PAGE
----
The sad thing is that young people have now been terrified by the Impact and H factors, and I can’t give them much hope. When I published my first paper in 1967 (J. Chem. Soc. (now the RSC), Chemical Communications) I did it because I had a piece of science I was excited about and wanted to tell the world about. That ethos has gone. It’s now “I have to publish X first author-papers in Y journals with impact factors great than Z”.As a service to those young people, I'd like to make clear that, at least at my institution, the “I have to publish X first author-papers in Y journals with impact factors great than Z” approach is not actually suitable, and you should focus on the "I had a piece of science I was excited about and wanted to tell the world about" approach.
I'm not being naive. Citation counts certainly arise in promotion and tenure cases. They're a piece of information, and we look at them. But just as your GRE score won't get you into (one of the top-tier) graduate schools, your h-index is not going to get you tenure (or a grant, or an award, or...)
When you come up for promotion, we ask for letters. Some letters will mention your citation counts or your h-index as a way of providing evidence that you've done interesting and important work, and that's all well and good. Then, what we look for, is an explanation from the scientist as to why they think your work is interesting and important. Arguably, the best way to get your letter-writers to write a good case for why your work is interesting and important is to do work that you're excited and want to tell the world about. Because if you are excited and go tell the world, repeatedly and with energy, the word will get out, and get to the ears of those scientists who are going to write your letters.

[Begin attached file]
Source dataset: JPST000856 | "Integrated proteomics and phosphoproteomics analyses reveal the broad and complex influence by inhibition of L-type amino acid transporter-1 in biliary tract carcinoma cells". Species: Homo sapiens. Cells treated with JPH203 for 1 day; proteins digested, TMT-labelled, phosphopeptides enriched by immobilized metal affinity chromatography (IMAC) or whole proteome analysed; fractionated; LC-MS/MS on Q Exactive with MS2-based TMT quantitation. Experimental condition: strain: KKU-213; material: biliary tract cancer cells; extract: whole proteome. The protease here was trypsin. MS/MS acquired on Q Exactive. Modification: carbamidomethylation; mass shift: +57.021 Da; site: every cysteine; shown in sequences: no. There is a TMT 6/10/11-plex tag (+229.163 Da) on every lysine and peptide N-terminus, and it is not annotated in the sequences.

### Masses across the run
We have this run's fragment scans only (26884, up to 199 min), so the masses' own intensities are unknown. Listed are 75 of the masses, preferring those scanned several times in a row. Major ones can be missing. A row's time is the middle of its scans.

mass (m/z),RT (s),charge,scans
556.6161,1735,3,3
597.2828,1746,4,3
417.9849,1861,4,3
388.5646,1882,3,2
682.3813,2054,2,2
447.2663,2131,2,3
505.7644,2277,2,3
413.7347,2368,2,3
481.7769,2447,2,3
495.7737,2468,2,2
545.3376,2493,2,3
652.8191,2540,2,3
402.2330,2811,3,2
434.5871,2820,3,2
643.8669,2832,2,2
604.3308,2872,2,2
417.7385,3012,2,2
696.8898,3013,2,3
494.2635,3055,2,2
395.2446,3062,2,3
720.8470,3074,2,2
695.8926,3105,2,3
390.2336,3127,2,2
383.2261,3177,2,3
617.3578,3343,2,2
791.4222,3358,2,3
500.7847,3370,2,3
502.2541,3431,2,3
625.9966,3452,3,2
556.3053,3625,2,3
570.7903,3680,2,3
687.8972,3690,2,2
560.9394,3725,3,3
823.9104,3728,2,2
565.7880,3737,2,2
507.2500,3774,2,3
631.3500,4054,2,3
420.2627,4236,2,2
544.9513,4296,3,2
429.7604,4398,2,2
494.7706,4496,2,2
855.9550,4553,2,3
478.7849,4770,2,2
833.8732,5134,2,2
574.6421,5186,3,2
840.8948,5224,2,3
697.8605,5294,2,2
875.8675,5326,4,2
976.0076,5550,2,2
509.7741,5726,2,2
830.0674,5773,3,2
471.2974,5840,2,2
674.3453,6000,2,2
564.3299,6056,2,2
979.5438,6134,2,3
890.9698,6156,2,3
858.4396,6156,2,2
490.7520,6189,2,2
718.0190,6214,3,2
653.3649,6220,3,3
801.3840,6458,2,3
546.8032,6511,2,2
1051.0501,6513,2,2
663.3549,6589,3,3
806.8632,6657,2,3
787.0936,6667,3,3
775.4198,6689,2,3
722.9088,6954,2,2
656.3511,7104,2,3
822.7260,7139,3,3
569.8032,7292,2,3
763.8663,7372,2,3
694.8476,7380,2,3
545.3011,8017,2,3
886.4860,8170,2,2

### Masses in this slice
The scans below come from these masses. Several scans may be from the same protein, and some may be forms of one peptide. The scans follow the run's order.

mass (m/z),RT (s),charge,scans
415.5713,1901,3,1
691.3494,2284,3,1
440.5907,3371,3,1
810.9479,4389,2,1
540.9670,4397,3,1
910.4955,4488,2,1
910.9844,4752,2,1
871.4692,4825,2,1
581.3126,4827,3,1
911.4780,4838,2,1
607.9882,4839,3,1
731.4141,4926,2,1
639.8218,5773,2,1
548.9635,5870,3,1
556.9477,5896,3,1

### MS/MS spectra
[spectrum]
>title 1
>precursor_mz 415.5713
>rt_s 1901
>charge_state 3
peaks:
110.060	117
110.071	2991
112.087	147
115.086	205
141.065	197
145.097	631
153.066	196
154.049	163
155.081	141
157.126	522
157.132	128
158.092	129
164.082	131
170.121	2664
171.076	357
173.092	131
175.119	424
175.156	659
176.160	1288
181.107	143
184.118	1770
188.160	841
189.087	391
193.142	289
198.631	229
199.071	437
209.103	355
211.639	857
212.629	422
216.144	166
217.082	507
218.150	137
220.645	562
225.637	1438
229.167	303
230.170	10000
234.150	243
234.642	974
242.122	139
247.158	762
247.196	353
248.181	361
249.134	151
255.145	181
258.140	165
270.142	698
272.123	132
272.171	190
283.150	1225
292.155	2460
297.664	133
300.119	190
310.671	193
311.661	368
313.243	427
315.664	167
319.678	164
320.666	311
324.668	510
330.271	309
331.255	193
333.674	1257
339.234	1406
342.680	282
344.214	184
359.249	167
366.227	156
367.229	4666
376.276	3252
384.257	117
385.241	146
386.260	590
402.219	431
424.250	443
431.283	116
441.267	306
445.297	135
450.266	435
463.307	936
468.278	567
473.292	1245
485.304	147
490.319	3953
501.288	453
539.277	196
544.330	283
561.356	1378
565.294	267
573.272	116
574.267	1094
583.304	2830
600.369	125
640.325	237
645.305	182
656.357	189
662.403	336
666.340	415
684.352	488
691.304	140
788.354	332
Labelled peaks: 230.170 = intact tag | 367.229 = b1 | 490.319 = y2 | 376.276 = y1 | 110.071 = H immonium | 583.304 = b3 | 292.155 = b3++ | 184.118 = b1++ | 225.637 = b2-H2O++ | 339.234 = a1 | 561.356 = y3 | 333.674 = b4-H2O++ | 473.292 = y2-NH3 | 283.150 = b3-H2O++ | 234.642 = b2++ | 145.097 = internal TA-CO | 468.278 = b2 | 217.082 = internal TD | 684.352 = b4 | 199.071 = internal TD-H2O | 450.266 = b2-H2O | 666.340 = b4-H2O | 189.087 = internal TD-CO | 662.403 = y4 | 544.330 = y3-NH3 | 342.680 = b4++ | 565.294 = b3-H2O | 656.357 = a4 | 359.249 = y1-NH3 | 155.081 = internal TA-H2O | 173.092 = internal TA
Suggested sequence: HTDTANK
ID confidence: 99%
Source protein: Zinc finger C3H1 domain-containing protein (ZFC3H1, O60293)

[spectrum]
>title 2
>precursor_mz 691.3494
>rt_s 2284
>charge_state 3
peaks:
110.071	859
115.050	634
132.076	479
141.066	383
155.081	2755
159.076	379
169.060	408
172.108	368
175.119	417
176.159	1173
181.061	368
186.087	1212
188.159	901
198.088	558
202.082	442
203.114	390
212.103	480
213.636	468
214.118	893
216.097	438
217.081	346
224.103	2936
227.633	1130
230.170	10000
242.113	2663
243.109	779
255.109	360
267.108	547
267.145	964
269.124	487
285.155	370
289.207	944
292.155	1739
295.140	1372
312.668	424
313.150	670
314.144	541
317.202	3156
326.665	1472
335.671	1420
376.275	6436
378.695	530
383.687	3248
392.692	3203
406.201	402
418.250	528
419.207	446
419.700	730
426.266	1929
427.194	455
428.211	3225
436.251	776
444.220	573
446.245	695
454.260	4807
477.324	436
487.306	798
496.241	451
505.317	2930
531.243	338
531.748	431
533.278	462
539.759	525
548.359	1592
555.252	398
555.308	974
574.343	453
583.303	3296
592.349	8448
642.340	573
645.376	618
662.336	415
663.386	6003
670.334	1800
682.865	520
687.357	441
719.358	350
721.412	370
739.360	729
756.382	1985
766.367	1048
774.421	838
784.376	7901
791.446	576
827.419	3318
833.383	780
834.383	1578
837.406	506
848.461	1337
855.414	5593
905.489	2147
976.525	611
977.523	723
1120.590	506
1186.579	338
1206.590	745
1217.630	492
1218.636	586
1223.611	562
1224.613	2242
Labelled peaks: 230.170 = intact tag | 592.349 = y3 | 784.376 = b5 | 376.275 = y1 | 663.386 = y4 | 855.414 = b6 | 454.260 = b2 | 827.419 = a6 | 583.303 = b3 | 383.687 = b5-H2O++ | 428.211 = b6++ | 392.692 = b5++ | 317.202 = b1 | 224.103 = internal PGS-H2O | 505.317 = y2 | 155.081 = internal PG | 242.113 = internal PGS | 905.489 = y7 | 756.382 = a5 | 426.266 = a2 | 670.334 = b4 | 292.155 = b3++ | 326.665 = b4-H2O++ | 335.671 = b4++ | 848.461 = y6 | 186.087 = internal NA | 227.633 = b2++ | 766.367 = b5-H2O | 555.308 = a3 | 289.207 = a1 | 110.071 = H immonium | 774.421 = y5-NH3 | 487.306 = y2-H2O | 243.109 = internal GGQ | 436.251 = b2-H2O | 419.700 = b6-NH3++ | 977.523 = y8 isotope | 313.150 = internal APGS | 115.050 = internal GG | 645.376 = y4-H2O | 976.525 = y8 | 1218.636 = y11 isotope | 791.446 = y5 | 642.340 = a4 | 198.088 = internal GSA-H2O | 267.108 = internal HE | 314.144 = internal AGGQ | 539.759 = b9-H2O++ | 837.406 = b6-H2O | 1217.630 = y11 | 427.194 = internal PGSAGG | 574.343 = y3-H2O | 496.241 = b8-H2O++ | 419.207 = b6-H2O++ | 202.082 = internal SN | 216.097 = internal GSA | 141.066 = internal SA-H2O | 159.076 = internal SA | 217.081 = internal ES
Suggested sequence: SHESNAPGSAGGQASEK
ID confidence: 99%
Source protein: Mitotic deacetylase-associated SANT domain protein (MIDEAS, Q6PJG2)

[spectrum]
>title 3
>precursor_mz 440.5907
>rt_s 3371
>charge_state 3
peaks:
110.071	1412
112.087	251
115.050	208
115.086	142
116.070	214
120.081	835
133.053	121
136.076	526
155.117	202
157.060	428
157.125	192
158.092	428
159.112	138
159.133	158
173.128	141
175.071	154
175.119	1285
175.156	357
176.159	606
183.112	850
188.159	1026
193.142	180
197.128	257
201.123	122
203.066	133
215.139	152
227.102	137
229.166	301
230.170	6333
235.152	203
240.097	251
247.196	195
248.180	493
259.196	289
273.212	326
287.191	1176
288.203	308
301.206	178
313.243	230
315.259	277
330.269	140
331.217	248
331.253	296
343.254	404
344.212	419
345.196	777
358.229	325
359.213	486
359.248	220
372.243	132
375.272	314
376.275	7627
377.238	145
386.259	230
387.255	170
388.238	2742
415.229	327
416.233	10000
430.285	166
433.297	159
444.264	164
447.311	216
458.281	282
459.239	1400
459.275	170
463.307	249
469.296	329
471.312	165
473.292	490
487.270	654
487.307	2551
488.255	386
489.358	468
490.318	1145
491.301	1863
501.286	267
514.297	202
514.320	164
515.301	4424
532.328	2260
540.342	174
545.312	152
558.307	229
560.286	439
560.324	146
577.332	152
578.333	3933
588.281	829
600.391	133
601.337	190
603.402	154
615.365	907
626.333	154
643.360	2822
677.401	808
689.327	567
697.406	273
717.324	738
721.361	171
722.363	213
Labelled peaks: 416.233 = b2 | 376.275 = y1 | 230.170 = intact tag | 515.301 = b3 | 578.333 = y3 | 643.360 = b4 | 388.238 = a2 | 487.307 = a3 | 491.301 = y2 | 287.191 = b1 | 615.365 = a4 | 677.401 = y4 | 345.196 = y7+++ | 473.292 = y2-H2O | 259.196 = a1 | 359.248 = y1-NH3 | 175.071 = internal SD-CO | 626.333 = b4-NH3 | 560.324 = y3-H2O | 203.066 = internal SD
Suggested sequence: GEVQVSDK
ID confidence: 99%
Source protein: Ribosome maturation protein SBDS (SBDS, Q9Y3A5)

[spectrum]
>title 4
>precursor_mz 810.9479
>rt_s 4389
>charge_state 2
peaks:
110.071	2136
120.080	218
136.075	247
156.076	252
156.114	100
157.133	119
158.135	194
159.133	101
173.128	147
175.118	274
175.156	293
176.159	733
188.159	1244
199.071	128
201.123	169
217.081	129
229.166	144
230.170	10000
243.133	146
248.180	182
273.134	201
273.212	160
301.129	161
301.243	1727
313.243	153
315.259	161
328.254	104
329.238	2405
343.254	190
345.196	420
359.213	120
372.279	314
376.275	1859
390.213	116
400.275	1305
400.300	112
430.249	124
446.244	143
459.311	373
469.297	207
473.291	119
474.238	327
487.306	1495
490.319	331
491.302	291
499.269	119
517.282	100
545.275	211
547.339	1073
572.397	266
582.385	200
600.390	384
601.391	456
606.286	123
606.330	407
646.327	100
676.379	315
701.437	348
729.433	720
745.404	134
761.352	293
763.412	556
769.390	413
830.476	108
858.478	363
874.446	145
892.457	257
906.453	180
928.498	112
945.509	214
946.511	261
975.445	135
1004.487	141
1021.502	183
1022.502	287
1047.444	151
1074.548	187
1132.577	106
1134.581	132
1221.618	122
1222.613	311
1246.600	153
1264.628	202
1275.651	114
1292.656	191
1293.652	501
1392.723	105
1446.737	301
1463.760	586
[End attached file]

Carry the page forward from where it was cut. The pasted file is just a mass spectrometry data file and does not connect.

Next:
Of course, even ignoring those employment-relate aspects, doing science you're excited about is just more fun.
I wonder if the author of this blog post is correct in the characterization of young people, as the idea is a bit foreign to me. In theory, of course, we have some great role models; I don't think Les Valiant, Jon Kleinberg, David Karger, Cynthia Dwork, and so on spend their time worrying about their h-index. They just want to do cool stuff (and, as far as I've known them, always have -- it's not a "now-that-they're senior" thing). But just in case, let's make sure the correlation/causation message gets out right:
cool work, excitement, and enthusiasm tends to yield high citation counts and maybe h-indexes
citations are not how we define or even measure cool work, excitement, and enthusiasm